As part of a four-part series, we are looking at targeted delivery in idiopathic pulmonary fibrosis (IPF). This week, we focus on inhalation therapy after following with interest the progress of the inhaled formulation of pirfenidone (AP01, Avalyn Pharma).
This approach delivers high concentrations of a drug already established as an effective oral therapy in IPF directly to the airway, with the potential for enhanced efficacy and reduced systemic side effects from a lower dose. Recently, following completion of a 24 week study of inhaled (nebulised) pirfenidone at 2 dose levels (50 mg once daily, 100 mg twice daily), the safety monitoring board recommended that all patients entering the optional, ongoing, 12 month extension should receive the higher dose, which had demonstrated a trend toward stabilisation of lung function1. It had already been shown in a Phase 1 study2 that a single 100 mg nebulised dose of pirfenidone resulted in lower systemic exposure but higher airway exposure than associated with a single oral dose of 801 mg, demonstrating the beneficial exposure switch that inhalation can bring (the oral maintenance dose is 2403 mg/day).
Avalyn Pharma have also conducted preclinical evaluation of an inhaled formulation of nintedanib3, which, as an established oral therapy, sits alongside oral pirfenidone as current standard of care (SoC) in IPF. Of the current advanced clinical programmes for IPF, the only one using the inhaled route is a Galectin-3 inhibitor, GBO139(TD139)4. A nebulised formulation of sodium chromoglycate (RVT-1601) was being evaluated in a Phase 2b study for the treatment of persistent cough in patients with IPF, but this study is now showing as terminated5.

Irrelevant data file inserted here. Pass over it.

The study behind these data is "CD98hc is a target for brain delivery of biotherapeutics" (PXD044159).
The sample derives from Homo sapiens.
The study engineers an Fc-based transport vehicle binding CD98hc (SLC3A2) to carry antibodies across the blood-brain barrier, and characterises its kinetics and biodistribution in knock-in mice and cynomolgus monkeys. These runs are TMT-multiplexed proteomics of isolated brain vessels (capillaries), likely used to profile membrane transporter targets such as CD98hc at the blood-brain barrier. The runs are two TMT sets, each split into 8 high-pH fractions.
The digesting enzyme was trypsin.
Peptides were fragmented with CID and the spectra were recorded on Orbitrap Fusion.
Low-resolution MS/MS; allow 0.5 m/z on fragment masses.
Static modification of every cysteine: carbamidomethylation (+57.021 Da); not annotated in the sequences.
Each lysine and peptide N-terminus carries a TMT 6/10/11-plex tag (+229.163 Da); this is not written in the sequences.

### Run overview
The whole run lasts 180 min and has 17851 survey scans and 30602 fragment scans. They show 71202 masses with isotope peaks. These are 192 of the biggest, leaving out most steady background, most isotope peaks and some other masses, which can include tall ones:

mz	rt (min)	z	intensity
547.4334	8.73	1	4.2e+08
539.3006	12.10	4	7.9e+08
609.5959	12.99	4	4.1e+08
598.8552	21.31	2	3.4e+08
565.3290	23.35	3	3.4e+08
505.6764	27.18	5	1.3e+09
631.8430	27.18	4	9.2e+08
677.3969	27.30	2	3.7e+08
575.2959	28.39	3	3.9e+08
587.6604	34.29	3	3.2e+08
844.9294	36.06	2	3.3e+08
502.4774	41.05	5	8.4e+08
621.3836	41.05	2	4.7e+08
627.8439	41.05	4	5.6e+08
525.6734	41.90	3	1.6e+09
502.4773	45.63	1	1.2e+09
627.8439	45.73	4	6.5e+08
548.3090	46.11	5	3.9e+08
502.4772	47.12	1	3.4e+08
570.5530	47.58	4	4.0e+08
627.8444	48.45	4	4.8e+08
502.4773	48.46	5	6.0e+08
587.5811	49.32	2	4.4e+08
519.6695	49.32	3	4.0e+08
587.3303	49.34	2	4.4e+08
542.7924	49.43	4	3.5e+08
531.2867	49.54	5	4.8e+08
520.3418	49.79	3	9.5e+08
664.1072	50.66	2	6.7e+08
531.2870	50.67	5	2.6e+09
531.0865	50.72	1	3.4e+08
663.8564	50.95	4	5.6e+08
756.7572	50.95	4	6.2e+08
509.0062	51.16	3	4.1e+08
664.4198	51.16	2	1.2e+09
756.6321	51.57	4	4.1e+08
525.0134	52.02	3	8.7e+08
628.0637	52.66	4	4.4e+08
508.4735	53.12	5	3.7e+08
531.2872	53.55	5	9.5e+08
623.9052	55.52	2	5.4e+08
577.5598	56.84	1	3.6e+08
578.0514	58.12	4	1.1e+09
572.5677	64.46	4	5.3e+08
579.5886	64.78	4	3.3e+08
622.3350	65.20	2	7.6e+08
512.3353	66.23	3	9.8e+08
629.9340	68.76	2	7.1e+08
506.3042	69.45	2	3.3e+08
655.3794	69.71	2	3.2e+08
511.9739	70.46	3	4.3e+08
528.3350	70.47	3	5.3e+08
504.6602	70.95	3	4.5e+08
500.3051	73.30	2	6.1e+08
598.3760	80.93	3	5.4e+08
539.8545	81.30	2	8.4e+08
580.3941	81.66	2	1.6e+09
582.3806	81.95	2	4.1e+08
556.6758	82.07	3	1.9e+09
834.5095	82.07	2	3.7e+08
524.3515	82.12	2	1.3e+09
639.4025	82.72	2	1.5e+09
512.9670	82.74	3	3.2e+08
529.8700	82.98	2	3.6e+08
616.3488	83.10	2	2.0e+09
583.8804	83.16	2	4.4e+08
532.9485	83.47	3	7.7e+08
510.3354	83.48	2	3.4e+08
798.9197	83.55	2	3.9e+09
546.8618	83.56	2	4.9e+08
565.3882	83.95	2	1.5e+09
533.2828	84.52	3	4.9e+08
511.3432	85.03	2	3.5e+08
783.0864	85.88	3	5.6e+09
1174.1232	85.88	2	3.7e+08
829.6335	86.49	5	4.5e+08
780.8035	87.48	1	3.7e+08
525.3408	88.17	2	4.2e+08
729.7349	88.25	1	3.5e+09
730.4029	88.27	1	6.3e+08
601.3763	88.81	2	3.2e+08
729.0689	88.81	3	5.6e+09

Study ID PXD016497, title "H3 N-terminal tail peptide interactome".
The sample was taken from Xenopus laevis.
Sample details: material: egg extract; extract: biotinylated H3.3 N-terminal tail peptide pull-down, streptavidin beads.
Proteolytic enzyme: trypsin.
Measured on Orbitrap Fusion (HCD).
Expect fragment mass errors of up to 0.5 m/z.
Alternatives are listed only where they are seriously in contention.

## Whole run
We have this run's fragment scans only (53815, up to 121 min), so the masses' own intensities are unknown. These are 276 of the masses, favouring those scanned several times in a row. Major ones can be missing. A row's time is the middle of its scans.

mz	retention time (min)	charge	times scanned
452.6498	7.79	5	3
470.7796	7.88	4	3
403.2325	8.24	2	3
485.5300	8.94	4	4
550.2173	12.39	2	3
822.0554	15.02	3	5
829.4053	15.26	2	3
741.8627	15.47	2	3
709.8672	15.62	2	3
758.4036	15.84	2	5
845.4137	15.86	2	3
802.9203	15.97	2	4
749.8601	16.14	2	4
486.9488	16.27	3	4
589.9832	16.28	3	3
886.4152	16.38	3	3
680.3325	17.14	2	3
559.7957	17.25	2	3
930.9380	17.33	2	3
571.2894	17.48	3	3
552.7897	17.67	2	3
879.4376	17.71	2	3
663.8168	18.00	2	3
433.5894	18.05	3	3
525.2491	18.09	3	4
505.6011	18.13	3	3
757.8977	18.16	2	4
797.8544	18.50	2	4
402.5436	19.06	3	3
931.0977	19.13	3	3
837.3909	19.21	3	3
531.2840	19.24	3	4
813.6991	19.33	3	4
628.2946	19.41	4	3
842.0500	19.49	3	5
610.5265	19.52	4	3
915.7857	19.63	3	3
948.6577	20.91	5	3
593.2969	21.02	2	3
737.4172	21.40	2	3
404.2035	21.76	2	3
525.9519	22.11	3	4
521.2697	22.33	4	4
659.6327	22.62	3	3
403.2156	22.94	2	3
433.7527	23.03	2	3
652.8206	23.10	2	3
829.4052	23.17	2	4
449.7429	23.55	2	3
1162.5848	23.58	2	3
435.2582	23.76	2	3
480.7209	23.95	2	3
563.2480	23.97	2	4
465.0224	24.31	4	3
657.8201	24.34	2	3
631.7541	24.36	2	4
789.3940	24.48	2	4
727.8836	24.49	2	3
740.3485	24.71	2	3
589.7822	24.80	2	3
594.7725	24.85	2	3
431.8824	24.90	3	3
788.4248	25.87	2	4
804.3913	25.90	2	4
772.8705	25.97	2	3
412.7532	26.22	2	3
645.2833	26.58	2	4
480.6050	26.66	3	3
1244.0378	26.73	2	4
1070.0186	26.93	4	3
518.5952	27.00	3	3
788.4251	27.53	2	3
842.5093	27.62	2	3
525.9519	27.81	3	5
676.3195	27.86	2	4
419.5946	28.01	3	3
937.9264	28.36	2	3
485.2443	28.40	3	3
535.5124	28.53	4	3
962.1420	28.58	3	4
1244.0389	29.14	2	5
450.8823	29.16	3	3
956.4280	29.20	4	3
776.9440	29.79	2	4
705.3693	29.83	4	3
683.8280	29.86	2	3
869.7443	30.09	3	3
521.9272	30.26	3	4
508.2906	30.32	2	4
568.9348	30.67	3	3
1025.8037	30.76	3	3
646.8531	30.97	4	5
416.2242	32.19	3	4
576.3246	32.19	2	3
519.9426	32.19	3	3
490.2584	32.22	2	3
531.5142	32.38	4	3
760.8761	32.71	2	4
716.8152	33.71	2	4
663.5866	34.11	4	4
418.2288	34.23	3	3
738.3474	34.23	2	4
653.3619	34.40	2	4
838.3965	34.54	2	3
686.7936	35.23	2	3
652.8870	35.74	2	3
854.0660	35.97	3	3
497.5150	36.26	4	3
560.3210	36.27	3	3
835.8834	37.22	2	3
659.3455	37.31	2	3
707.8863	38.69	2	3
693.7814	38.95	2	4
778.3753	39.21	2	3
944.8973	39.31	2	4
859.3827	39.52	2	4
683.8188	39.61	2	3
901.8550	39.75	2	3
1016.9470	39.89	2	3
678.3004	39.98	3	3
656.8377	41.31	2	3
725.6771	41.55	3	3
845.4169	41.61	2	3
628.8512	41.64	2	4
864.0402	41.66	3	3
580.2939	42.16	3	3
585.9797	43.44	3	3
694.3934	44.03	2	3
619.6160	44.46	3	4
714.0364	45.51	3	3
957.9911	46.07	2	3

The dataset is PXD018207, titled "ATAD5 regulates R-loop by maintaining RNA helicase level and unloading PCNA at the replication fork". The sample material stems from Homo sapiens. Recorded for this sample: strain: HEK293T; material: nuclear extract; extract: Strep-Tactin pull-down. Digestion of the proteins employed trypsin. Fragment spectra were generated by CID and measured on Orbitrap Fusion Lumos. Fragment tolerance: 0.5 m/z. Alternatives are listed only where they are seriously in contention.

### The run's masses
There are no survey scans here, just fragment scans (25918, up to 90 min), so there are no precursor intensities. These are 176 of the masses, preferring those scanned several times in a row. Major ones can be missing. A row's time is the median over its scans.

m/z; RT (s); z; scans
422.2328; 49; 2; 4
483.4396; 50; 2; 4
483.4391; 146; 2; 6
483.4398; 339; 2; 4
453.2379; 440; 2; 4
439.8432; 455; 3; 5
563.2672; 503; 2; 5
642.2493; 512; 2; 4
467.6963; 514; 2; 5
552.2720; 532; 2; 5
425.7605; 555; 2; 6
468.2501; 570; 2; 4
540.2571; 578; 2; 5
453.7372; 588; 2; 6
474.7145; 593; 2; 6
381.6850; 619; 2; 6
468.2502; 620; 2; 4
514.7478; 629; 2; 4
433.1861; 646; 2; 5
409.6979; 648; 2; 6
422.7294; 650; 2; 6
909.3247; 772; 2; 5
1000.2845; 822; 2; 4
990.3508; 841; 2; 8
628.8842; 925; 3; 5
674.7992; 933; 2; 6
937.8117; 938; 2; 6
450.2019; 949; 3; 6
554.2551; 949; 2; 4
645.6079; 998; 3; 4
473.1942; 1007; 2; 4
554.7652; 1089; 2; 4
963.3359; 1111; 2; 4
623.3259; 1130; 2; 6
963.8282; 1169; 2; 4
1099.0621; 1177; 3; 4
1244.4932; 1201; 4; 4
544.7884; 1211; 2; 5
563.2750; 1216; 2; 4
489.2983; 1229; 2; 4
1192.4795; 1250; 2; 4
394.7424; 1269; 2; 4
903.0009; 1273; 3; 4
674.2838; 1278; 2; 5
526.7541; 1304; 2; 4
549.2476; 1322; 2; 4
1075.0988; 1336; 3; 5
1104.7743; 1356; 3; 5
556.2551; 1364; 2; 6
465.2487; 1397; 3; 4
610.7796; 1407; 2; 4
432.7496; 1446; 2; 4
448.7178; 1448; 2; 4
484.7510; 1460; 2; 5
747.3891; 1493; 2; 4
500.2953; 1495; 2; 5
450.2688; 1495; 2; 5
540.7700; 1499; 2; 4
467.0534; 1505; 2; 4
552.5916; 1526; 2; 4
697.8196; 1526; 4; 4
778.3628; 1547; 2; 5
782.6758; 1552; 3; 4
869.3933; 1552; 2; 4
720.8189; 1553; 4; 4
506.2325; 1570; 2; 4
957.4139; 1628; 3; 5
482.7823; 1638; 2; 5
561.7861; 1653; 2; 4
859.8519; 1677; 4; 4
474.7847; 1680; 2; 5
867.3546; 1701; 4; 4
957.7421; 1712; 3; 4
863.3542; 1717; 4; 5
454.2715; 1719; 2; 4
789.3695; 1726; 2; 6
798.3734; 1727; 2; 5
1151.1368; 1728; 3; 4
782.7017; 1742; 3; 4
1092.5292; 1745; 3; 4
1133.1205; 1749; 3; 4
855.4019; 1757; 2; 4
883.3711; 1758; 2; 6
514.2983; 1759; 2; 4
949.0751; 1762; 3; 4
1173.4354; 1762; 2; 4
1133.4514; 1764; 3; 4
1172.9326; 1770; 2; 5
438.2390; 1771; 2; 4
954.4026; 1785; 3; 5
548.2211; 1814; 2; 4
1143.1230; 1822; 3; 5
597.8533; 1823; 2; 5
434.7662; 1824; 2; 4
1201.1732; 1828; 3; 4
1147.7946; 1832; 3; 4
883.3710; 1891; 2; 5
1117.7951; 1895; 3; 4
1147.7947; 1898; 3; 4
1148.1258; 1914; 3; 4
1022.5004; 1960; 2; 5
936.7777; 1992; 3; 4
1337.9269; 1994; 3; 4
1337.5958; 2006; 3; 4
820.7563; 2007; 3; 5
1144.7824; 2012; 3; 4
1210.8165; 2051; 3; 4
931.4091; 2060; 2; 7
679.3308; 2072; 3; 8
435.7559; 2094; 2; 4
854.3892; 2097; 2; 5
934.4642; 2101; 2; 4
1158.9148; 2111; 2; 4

There is an ongoing need to improve outcomes in patients with IPF, and inhalation may allow more opportunities to be considered and advanced. With this in mind, we find it surprising that, with the exceptions described, so few potential treatments for IPF have sought to exploit the advantages of inhaled delivery, particularly since many of the mechanisms being explored are likely to be associated with systemic side effects. In part two of this mini-series, we will consider what some of the blockers might be and highlight further potential advantages of inhaled delivery in IPF.
Please contact us to find out how we can help your project navigate through the complexities and uncover the advantages of development for inhalation.
You can read our other blogs from the series here: